The ties are off
It wasn’t a snap decision. In fact, Reid Johnson had thought about it on and off
for the past decade. His home was ‘noisy and busy’ with four kids, the youngest
in primary school and eldest in the final year of high school. Work was busy too.
As Telstra’s director of customer service, Johnson had nine direct reports and a
250-strong customer service team to manage.
An opportunity at work changed everything. Telstra was about to launch a
programme giving men the chance to change the way they worked. The
programme included working a four-day week and taking Fridays off. Basically,
moving from full-time to part-time work.
Johnson found that he was now able to take a more active role in parenting and
sharing in taking kids to school, sports and social activities. He was able to create
more space to support his wife, who was currently studying.
Although his boss was a big supporter of the arrangement, Johnson admits there
was an undercurrent of resentment in the workplace, the odd joke about men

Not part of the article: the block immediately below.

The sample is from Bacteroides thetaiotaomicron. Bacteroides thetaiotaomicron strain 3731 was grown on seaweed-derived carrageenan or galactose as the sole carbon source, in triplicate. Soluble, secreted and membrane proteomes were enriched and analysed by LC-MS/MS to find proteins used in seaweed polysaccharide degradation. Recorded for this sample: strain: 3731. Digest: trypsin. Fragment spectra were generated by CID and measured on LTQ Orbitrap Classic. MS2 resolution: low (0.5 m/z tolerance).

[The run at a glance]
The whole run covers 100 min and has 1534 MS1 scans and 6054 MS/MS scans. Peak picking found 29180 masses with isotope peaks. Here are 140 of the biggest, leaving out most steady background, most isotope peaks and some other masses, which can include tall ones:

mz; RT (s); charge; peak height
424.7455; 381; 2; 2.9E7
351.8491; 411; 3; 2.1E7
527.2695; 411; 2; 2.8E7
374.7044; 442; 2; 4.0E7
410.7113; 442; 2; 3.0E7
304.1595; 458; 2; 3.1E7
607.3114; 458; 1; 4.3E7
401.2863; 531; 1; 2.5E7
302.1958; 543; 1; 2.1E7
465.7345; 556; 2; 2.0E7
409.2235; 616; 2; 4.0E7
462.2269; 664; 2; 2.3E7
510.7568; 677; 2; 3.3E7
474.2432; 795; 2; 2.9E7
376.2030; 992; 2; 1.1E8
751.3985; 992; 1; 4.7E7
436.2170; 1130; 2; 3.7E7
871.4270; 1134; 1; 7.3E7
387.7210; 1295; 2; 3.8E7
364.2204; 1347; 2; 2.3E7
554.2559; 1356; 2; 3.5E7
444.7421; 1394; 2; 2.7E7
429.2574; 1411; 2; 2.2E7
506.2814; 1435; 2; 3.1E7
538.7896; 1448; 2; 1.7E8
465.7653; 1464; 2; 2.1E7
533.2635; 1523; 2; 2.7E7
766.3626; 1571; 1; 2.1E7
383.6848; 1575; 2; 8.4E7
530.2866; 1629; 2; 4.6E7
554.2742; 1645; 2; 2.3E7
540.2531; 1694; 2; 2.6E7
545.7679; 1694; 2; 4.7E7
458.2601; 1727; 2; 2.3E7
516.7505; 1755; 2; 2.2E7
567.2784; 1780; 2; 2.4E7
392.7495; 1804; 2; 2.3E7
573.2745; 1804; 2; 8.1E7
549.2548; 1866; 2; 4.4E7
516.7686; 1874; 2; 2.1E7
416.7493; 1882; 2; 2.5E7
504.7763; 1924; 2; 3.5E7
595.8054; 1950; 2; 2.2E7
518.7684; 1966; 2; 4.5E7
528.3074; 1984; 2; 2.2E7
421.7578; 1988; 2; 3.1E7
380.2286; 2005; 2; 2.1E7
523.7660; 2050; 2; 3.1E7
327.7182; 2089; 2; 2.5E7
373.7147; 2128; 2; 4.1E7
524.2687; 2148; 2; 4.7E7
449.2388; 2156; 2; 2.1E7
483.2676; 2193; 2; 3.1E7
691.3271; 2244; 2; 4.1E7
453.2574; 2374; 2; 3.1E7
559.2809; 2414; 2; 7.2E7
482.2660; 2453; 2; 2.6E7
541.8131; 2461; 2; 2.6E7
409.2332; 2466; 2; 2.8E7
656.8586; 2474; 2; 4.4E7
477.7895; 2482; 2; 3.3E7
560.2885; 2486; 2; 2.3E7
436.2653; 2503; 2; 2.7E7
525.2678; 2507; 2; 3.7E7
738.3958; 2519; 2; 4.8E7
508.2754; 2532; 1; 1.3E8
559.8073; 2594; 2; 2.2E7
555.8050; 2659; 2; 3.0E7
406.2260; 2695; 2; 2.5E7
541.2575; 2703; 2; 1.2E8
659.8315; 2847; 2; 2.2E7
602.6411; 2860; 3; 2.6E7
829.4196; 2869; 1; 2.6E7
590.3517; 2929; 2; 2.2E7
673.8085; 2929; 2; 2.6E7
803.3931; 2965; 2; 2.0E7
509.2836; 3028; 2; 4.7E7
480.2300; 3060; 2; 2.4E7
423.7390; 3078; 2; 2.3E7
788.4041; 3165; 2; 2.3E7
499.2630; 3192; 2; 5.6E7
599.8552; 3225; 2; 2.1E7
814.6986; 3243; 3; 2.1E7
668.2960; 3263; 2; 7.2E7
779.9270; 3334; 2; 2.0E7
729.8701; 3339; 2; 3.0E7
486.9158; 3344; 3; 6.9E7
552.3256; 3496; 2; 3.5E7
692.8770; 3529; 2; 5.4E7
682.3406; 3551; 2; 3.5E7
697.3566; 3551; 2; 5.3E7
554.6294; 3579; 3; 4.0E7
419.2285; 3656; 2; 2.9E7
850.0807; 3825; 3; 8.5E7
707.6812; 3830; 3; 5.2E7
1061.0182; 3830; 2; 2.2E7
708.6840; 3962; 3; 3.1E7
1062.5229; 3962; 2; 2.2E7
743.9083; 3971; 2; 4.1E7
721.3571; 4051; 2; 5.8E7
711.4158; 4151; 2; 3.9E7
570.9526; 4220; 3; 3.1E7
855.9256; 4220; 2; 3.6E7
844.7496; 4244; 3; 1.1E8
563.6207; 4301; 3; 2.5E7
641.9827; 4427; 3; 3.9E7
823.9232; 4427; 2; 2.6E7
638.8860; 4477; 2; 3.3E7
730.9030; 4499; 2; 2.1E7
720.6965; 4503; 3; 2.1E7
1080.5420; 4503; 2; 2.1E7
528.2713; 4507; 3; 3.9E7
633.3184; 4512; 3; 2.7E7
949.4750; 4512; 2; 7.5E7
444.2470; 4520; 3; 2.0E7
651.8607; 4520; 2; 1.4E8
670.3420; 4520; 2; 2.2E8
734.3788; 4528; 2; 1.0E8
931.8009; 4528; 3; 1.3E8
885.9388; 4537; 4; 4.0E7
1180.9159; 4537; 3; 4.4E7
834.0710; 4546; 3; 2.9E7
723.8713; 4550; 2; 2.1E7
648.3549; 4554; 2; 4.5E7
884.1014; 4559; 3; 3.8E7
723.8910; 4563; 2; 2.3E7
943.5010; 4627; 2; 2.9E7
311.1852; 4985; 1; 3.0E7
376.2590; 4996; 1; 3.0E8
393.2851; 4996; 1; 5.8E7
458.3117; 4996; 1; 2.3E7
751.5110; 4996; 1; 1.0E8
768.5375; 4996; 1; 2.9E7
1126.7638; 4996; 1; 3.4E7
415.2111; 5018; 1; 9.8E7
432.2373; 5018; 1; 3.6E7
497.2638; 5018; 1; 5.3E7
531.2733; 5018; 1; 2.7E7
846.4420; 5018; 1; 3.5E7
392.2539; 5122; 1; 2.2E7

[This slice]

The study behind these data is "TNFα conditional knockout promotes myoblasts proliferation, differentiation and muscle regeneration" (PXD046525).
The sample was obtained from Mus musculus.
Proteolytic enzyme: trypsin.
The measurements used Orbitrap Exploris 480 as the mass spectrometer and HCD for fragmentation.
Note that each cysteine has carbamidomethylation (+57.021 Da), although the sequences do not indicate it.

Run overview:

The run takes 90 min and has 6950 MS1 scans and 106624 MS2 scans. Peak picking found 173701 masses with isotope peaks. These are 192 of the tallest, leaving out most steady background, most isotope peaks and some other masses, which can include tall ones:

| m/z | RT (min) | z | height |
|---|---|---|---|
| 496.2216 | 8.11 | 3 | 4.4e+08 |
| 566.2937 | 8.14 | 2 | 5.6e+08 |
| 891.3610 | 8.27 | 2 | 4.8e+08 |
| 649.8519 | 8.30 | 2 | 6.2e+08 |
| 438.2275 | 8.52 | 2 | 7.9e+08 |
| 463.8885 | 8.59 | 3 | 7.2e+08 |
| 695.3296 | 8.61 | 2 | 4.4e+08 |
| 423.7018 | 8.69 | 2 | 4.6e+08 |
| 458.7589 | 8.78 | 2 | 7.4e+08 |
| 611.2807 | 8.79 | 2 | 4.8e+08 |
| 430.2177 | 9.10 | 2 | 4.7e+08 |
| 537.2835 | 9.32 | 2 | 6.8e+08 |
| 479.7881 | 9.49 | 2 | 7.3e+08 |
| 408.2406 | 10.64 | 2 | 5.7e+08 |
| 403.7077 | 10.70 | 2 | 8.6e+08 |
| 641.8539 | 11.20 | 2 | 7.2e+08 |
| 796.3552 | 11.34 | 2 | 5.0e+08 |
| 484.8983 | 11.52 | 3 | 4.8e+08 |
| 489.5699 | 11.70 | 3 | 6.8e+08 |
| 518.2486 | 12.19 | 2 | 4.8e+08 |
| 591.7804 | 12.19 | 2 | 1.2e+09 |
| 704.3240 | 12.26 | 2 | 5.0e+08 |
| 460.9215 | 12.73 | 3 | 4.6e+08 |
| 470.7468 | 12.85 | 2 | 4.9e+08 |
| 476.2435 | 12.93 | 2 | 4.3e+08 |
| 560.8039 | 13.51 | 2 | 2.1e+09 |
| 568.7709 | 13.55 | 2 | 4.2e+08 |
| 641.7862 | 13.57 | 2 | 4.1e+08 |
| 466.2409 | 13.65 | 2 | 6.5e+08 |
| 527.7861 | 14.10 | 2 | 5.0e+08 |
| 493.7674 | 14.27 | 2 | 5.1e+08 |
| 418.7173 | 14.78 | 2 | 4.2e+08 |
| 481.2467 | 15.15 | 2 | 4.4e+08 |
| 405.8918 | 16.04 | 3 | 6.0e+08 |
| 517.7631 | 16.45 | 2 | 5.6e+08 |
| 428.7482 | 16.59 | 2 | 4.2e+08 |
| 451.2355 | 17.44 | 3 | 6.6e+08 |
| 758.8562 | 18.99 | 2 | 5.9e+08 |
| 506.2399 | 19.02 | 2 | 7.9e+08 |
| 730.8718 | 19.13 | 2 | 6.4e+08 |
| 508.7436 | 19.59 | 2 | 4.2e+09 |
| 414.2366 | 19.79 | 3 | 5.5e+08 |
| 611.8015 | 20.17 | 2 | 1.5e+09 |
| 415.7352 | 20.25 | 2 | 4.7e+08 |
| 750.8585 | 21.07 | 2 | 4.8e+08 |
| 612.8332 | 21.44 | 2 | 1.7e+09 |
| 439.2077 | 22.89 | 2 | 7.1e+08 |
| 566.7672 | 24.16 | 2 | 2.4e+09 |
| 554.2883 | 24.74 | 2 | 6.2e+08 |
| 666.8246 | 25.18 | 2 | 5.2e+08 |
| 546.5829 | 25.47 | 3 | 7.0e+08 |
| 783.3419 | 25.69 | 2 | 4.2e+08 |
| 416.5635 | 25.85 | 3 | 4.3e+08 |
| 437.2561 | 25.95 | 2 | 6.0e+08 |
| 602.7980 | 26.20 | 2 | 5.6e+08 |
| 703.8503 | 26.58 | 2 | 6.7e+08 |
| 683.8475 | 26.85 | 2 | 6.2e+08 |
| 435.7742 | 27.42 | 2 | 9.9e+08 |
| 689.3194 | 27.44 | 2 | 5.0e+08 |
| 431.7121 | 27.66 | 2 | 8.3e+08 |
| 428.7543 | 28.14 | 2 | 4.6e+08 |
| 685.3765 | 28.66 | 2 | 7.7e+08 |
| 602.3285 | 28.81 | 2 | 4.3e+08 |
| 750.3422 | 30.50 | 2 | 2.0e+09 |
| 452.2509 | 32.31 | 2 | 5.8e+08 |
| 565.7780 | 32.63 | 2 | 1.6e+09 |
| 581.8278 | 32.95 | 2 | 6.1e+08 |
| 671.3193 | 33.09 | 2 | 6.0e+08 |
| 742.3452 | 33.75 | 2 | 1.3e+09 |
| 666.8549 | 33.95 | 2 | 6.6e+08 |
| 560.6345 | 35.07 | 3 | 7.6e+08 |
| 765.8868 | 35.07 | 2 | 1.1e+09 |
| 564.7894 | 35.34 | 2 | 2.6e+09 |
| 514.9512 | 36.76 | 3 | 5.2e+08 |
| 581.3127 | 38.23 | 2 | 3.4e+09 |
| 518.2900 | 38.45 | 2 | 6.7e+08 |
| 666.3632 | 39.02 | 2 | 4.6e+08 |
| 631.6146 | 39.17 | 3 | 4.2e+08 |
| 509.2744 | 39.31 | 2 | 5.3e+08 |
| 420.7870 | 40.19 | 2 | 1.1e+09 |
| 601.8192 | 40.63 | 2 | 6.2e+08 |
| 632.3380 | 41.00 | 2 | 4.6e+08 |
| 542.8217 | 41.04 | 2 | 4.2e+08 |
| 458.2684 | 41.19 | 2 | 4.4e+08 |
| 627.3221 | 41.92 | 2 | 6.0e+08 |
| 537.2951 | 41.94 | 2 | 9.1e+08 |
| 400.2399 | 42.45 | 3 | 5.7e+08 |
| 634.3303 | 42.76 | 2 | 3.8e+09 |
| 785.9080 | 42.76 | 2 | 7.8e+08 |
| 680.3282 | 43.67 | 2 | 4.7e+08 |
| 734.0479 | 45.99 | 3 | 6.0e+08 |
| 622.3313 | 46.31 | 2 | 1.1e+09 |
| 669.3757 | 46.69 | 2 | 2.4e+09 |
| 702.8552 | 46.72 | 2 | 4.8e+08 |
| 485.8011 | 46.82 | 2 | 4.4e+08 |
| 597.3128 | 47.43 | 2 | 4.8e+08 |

working part-time and the occasional ‘Oh thanks for turning up’ comment.
He also had to overcome self-doubt, and believe that it was not going to impact
his career and that he could make it work.
Transitioning was important, so for three months he had someone in his team
acting in his role on Fridays who would only ring him when absolutely necessary.
Johnson only received four calls in 14 months.
(Taken from Nankervis et al 2020, page 196). Task:
Drawing cues from the above case study, discuss the benefits and problems
flexible work arrangement would have for (a) the organisation, and (b) for the
employees.Please see page 12-15 to see the requirement on writing format and so on
Requirements: 2000 words and more
The ties are off